Perhaps there is yet one more lesson to be learned from the unsuccessful effort to recall Gov. Scott Walker: Everything is relative.
At a forum last week hosted by the local chapter of the Society of Professional Journalists, political science professor Katherine Cramer Walsh made a stark observation, culled from five years of conversations with residents around Wisconsin. "In most communities," she said, "the public workers are the ones who are rich."
Not "comfortable" or "middle-class," but rich.
Walsh's comments came as she offered suggestions for what people on either side of the political divide need to know about the other in order to start mending fences.
For Barrett supporters, she said, "It's useful to hear that, especially in smaller communities, public employees are the only ones making decent wages and getting insurance and benefits," she said. For these residents, she added, "it's a question of public employees versus private employees, not rich versus poor."
Walsh, in a later interview, acknowledges that she does not have wage data to support these claims. "Whether or not it's accurate I don't know," she says.
But Walsh, a lifelong Wisconsin resident whose parents were public school teachers, says she first ran up against the public/private divide when visiting a community in northwestern Wisconsin during the spring of 2008.
She says that a group of loggers, most of whom were self-employed, believed that while schoolteachers may work hard during the year, they have cushy positions. Among the perks: great benefits, health care, summers off and an annual salary of about $50,000 a year. "Nobody in this town makes anywhere near $50,000," says Walsh, paraphrasing comments she heard. "At the lumber mill, they're making $20,000 and losing their fingers!"
Walsh says when she probes further, asking why people see a public employee/private employee divide and not a rich/poor divide, she gets stares of disbelief.
It seems to come down to what is tangible and what can be controlled. Private-sector workers, many of whom are struggling, perceive that a large portion of their taxes are going to pay for the salaries of public workers. A cut to public-employee wages and benefits would, at least in theory, mean lower taxes.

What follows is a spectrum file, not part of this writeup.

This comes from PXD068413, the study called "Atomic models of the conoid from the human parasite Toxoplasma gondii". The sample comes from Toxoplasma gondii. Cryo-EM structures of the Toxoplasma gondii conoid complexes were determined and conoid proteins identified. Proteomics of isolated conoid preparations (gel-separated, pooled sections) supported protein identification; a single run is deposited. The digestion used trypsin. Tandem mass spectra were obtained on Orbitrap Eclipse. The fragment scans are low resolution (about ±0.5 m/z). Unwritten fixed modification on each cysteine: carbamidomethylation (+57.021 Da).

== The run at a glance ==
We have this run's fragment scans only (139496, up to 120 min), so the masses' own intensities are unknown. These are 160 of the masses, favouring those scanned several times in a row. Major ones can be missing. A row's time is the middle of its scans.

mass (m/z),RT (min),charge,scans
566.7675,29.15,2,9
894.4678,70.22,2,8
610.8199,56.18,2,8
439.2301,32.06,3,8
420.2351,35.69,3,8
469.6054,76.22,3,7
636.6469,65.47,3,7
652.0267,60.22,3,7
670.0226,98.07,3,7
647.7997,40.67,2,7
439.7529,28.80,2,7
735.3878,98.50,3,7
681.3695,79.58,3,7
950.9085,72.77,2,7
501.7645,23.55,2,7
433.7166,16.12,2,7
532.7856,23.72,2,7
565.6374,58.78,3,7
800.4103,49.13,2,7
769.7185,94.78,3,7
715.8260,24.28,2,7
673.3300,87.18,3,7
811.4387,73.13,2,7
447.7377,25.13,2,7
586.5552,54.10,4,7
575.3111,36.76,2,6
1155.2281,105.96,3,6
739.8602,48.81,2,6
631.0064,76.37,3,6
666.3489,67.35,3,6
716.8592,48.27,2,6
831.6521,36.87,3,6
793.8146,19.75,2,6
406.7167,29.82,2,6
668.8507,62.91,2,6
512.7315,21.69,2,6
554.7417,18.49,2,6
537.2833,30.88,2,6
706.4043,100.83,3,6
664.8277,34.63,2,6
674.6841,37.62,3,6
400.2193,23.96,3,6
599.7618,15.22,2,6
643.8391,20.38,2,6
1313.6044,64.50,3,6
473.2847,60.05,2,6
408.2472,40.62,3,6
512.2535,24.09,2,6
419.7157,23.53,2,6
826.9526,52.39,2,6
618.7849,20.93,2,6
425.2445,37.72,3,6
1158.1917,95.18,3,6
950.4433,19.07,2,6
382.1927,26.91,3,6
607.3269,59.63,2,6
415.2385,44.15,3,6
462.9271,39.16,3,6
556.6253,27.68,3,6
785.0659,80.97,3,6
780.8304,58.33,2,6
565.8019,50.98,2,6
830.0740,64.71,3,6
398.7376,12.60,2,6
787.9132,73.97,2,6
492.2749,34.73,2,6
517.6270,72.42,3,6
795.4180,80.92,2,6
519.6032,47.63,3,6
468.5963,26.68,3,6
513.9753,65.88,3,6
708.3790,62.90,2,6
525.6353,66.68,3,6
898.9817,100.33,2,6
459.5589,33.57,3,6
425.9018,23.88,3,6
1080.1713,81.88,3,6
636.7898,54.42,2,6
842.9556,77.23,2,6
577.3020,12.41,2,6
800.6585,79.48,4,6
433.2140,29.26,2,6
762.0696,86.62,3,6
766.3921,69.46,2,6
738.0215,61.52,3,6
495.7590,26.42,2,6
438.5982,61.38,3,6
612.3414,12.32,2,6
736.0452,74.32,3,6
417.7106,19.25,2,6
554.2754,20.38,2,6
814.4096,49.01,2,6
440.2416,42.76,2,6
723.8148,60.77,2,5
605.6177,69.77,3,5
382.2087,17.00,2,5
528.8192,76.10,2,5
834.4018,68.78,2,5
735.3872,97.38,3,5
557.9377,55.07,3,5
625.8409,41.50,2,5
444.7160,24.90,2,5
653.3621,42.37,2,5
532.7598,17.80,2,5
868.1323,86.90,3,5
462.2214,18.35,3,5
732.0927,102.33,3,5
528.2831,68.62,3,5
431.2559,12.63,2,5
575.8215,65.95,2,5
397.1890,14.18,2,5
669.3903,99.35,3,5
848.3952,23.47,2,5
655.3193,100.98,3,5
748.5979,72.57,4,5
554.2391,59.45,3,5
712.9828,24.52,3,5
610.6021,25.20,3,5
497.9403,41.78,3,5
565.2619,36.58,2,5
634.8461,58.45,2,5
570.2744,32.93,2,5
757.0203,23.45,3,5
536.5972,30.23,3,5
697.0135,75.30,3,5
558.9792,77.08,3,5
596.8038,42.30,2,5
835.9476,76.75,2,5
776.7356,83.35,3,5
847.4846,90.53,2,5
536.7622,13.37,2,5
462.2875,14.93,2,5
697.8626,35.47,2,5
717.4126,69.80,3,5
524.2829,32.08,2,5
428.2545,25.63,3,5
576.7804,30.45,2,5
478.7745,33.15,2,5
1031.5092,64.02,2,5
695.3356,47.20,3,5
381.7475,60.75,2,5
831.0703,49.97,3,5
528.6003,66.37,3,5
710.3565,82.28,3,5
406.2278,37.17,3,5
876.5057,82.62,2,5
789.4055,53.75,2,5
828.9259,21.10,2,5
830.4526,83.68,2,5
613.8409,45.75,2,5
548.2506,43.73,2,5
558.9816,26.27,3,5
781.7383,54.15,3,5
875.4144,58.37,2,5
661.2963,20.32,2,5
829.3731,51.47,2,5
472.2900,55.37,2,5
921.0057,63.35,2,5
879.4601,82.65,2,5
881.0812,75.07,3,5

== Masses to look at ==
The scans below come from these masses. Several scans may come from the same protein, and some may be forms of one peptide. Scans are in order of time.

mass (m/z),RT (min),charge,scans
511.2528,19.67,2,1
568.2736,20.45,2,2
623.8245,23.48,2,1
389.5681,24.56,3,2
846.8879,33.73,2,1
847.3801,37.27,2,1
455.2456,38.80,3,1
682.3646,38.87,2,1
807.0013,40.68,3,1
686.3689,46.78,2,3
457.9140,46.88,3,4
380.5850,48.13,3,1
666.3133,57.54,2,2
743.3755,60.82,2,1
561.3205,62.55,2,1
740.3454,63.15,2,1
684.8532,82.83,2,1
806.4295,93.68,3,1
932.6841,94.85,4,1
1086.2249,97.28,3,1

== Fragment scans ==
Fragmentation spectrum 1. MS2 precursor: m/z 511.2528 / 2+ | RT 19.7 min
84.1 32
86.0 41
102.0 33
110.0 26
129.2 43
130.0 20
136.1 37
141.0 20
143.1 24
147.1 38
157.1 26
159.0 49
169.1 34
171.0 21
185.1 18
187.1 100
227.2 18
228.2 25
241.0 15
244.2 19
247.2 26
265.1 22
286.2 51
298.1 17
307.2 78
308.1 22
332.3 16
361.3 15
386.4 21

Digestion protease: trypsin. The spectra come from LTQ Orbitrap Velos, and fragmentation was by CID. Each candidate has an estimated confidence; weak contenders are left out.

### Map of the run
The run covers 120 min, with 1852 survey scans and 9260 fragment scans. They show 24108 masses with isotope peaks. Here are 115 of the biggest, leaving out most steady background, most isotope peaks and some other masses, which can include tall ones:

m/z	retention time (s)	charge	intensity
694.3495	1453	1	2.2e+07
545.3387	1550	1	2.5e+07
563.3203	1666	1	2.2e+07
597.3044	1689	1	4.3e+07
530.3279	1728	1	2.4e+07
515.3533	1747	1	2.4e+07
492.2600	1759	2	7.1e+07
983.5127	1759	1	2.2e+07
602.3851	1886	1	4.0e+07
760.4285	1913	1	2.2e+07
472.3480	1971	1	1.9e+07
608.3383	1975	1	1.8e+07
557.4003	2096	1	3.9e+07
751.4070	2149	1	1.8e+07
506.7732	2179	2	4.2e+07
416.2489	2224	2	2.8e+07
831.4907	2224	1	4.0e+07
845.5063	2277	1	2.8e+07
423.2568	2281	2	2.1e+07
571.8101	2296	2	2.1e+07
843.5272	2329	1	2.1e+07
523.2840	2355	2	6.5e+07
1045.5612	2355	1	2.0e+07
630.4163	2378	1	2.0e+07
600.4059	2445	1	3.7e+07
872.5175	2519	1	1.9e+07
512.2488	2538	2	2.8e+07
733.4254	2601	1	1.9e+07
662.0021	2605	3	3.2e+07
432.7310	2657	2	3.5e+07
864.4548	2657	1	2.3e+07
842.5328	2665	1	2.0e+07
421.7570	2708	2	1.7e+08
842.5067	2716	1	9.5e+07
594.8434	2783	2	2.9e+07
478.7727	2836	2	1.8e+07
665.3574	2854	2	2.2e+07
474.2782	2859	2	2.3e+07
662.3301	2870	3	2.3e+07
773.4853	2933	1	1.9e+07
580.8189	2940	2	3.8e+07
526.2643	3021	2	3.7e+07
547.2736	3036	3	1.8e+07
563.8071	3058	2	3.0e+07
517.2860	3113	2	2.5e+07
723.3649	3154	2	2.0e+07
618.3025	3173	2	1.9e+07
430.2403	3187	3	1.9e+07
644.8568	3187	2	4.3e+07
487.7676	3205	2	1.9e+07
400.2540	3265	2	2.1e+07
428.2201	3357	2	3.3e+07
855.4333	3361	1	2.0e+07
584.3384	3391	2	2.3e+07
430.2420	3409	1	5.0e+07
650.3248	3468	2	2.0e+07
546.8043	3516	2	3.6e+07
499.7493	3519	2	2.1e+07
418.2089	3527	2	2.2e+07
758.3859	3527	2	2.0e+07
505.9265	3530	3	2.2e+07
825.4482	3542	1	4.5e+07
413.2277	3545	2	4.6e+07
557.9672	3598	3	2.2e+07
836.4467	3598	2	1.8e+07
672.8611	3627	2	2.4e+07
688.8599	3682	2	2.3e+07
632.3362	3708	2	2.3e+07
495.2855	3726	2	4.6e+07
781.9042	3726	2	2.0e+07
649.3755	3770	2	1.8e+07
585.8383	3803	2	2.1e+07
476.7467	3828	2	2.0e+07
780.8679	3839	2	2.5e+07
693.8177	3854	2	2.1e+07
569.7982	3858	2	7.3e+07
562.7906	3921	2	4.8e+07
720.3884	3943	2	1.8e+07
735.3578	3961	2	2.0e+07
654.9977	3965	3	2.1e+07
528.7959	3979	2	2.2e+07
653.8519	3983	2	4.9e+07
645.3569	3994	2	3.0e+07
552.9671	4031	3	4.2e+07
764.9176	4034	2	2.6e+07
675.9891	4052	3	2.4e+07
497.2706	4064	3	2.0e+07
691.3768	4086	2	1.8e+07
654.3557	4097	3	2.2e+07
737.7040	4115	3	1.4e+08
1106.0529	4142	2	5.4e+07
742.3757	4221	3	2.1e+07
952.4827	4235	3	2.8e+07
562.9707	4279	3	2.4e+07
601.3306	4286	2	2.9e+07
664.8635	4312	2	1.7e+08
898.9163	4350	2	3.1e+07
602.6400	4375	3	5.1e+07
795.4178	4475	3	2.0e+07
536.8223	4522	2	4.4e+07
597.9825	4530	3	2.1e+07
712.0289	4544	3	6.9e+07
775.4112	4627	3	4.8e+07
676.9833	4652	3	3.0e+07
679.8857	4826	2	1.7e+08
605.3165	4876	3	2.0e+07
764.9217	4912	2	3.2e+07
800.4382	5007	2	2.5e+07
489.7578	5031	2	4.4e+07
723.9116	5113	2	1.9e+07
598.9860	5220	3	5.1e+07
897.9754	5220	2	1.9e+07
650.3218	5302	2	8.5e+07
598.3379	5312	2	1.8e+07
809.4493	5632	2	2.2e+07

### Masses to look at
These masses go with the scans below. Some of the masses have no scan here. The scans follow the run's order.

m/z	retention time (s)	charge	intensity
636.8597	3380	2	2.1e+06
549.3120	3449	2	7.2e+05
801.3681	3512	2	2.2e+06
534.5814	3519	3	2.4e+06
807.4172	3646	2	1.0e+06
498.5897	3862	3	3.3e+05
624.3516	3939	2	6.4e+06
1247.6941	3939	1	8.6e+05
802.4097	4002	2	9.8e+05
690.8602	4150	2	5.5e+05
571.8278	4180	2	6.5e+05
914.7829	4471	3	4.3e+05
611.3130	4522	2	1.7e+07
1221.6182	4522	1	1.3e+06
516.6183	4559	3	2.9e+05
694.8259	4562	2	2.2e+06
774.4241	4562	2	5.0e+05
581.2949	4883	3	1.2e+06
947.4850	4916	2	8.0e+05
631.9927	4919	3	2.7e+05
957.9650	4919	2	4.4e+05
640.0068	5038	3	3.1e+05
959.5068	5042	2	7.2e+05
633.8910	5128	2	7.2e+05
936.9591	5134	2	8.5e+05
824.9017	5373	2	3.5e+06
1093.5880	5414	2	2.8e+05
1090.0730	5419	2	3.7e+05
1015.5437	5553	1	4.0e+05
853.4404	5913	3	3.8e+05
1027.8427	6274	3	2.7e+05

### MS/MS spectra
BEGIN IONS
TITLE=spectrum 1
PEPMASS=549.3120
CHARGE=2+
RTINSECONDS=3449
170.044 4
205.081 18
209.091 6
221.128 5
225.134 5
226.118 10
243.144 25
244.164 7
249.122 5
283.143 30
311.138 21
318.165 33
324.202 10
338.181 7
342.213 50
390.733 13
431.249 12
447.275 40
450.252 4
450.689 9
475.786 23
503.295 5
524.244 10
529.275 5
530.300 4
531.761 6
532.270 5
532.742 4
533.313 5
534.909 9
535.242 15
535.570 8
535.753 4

But these same people don't see themselves as having any control over the salaries and benefit packages of CEOs in the private sector, says Walsh. Moreover, they don't really see anything wrong with top executives making big bucks.
"There's very little blame on the private market," says Walsh. "It always comes back to government."
State Rep. Terese Berceau (D-Madison) says that Republicans have cultivated this "politics of resentment."
She says that when she grew up in Green Bay in the 1960s, things were not always easy, but "we didn't feel that the next-door neighbor was the enemy - that somebody had a job and we should hate them for it."
Berceau says that most people in the state Legislature represent rural areas where the poor outnumber the rich and where there are few businesses or factories. "So the only people there who are making money are the ones doing the roads and teaching." But, she adds, making deep cuts to public-worker salaries will discourage good people from serving and will mean even fewer people spending money in local communities.
"Will it just mean everyone will be poor?"
Walsh says the current GOP leadership in the state might have seized on simmering resentment about public workers, but they did not create it.
"The interesting thing to me, being here in Madison and watching events unfold, is knowing that a lot of the sentiments Gov. Walker and the Republicans tapped into were not manufactured, but were out there well before the governor [took office]."
By the way, if you're wondering about Walsh's advice to Walker supporters, it was this: "It would be helpful for them to sit down with public employees - to hear that they are concerned about the future, the financial well-being of their community, and that they also work hard."